Your "slave owner mentality" argument also does a huge disservice to those I suspect you hope will benefit from this law, because the fact is the law is harmful overall to the underserved and underprivileged for reasons already stated. You can't seem to put a cogent analysis together in your head, let alone in writing, so you're resorting to a desperate false trope that people make when they lack the brainpower to understand and explain their position. No one is forcing anyone to accept $75k a year in benefits and a free education from UCLA or anywhere, and there is nothing about UCLA's handling of athletics that justifies comparing it to a slaveowner, let alone suggests it is exploiting student athletes. Seriously, that is just stupid.

    I'm pretty sure every single person who claims that universities and the NCAA "exploit" student athletes is someone who just doesn't value education. They think the $300K that UCLA and the State of California give to the likes of Ohashi lack value. They don't look at the opportunity to attend an elite academic institution like the Ivies or Stanford, which would otherwise be inaccessible in the absence of athletic prowess, to be a meaningful opportunity. But there's no sense debating someone who thinks a degree from Stanford (especially a free one) is the same as a degree from SDSU. There's no sense debating anyone who sees a few football players at USC getting drafted and, from that, assumes that every football player at USC is only there for football and doesn't care or receive any academic benefit from the school. There's no debating someone who thinks a free academic and athletic education isn't worth anything, but only demands more, more, more.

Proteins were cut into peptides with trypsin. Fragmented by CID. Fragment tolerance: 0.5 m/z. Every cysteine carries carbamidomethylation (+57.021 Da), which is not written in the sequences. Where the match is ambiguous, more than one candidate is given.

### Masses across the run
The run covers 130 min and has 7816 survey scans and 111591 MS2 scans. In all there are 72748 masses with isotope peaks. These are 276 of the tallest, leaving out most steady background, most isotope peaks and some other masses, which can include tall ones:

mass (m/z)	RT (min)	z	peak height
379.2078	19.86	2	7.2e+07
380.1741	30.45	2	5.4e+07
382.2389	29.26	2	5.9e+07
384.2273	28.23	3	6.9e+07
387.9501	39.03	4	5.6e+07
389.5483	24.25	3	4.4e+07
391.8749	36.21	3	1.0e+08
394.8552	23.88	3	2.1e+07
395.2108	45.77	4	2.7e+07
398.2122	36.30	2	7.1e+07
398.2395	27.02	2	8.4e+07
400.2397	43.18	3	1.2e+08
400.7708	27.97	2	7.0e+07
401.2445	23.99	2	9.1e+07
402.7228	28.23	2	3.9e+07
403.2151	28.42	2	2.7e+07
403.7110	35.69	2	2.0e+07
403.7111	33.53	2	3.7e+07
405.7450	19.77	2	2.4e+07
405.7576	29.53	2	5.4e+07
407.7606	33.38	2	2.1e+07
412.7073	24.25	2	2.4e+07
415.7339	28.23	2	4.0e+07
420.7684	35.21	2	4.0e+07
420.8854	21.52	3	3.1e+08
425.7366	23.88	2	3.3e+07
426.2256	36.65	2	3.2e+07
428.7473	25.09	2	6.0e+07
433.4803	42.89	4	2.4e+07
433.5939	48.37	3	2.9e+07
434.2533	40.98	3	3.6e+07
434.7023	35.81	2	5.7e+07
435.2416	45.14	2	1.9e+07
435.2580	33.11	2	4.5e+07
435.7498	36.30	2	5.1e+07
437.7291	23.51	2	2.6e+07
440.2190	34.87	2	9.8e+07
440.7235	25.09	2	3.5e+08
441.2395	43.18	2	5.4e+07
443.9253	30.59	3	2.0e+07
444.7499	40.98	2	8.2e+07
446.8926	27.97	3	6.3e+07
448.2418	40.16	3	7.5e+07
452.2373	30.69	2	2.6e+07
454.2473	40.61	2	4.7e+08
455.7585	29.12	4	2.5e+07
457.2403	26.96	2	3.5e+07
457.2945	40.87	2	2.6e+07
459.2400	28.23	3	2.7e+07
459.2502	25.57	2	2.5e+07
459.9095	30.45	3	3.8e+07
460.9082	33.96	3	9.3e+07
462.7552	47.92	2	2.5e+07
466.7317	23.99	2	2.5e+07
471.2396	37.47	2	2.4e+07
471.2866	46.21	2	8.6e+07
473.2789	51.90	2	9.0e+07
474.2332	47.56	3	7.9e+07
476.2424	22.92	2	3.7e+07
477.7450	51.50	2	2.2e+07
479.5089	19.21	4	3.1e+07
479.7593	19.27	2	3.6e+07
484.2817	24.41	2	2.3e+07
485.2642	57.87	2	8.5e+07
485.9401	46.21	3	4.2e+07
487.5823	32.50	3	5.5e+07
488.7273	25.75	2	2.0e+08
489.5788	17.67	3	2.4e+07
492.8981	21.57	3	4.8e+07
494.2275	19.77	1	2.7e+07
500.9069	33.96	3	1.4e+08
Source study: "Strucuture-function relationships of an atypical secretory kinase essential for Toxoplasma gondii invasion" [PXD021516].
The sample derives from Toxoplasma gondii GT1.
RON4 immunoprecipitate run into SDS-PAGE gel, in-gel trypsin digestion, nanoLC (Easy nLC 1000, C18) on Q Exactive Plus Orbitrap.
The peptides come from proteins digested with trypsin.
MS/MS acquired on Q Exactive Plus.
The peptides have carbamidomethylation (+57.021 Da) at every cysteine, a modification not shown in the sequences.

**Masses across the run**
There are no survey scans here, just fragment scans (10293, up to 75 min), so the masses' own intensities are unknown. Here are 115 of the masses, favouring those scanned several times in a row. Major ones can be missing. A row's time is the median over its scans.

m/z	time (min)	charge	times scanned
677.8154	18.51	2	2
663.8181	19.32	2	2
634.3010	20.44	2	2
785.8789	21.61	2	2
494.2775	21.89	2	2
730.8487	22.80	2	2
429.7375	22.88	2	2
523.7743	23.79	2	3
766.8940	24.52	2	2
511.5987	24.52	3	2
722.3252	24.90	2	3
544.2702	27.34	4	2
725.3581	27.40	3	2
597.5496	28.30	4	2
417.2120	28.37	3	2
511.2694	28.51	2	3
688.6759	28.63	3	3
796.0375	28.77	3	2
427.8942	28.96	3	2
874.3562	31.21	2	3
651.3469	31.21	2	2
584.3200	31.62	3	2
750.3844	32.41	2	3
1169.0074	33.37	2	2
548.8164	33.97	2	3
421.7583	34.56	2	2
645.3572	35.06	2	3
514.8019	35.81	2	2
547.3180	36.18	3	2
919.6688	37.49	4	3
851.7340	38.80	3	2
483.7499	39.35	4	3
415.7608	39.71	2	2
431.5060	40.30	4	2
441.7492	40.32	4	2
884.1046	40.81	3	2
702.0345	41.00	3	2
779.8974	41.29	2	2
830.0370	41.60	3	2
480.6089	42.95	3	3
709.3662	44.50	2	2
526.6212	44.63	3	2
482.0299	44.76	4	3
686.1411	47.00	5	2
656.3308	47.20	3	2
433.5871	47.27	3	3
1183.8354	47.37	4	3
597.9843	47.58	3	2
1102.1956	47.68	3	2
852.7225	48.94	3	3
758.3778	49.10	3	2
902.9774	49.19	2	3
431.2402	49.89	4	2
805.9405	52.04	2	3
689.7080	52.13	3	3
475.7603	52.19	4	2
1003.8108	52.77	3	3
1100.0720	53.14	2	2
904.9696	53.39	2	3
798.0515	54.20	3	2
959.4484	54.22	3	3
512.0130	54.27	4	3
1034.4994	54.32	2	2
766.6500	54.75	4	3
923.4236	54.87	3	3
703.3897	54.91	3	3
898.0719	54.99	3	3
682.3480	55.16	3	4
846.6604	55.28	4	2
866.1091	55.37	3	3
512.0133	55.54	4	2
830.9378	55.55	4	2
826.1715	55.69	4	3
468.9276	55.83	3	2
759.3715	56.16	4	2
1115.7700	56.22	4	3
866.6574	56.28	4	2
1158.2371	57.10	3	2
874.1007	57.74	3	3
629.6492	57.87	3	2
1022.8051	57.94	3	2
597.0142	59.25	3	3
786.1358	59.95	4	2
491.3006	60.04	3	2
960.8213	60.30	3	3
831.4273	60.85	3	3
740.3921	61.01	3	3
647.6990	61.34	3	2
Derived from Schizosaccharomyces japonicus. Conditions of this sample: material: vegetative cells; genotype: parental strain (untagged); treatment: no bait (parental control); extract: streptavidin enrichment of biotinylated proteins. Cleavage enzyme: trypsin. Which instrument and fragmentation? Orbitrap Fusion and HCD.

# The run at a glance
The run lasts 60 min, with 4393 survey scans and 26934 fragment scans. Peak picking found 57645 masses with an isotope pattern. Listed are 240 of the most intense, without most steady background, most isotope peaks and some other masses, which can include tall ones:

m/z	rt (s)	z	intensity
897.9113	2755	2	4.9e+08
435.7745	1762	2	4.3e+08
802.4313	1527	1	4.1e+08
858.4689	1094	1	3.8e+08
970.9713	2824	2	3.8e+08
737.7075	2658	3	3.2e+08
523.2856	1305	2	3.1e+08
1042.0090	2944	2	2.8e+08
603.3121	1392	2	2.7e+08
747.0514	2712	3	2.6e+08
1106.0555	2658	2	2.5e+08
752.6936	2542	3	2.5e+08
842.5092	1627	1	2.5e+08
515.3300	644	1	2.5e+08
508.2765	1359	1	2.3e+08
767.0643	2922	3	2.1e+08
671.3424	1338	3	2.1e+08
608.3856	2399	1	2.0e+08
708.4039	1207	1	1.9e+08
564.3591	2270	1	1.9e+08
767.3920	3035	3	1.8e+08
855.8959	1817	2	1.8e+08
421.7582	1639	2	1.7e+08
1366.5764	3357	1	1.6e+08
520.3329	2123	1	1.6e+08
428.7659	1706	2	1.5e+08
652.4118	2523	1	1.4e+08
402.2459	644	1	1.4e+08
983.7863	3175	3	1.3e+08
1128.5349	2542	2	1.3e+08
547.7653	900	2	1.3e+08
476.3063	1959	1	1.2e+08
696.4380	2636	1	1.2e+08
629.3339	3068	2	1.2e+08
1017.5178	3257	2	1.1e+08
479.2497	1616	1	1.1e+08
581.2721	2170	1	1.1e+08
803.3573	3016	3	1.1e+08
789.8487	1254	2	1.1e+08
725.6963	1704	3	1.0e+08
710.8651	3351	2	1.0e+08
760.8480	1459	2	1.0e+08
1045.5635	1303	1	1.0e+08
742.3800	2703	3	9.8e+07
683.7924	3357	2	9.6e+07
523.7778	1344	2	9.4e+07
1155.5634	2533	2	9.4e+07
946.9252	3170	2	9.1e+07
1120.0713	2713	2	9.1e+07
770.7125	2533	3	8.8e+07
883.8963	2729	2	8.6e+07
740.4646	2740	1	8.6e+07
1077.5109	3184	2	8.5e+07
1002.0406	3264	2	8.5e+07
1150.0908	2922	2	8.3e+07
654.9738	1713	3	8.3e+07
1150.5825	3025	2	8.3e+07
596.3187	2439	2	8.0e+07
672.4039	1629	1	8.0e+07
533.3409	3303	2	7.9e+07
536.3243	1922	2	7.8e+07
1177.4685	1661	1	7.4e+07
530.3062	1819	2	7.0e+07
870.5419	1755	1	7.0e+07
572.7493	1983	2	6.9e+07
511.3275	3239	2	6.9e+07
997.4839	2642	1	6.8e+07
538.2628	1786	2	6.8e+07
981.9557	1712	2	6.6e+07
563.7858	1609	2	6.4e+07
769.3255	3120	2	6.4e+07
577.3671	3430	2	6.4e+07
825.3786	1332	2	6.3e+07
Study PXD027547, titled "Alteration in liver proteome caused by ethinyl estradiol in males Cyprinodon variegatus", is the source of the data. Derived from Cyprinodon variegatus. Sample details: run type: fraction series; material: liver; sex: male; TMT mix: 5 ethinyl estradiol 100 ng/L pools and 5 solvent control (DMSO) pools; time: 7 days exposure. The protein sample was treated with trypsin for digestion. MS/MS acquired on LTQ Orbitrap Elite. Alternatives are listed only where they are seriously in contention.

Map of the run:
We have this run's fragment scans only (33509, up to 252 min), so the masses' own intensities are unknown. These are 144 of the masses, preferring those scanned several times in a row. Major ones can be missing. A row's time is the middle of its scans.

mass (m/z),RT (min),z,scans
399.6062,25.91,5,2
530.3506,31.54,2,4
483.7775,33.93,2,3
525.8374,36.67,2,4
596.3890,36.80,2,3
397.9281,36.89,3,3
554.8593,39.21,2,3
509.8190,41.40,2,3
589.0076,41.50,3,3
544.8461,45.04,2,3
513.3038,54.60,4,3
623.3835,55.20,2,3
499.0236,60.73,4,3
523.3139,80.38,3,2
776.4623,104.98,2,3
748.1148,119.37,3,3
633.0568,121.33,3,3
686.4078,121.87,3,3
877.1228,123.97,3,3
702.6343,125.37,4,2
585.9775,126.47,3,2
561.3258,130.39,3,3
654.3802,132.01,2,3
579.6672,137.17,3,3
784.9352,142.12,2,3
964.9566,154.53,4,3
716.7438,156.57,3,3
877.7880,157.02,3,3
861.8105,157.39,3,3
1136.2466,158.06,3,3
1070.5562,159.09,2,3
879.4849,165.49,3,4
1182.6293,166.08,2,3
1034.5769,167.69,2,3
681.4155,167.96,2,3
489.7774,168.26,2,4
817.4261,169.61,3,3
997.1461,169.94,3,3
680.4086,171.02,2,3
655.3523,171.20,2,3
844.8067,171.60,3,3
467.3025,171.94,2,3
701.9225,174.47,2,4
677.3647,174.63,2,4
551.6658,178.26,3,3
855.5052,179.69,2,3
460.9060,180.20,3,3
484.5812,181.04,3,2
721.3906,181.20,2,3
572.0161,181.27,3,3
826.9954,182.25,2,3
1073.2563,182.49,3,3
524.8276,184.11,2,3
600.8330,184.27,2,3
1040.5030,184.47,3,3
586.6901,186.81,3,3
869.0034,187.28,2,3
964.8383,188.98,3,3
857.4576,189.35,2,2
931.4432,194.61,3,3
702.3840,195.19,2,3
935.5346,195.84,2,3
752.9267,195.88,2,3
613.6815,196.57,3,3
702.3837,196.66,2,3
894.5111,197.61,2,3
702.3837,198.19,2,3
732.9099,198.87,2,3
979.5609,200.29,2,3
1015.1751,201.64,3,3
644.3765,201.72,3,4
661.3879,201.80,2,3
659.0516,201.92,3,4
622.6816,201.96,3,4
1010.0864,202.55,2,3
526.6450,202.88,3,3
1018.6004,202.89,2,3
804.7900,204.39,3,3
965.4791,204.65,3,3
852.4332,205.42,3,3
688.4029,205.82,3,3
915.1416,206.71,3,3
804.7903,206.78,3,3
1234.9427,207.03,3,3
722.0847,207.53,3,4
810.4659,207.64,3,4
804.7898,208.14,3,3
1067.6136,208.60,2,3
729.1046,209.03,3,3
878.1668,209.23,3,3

The long and the short of it is, UCLA gave Ohashi $300k and she also got to continue doing something she loves for four more years at considerable financial loss to UCLA and CA, but which has no meaningful purpose or societal value whatsoever. If you ever stop looking at the $300k in public assistance she received as an entitlement, you'll realize she easily received the benefit of the deal and we taxpayers got "exploited". Maybe this law is good actually; maybe it means taxpayers can stop wasting money paying for uneven bars and mats, and can kill off this expensive sport off at the 6 remaining DI schools in CA that haven't already gotten the hint.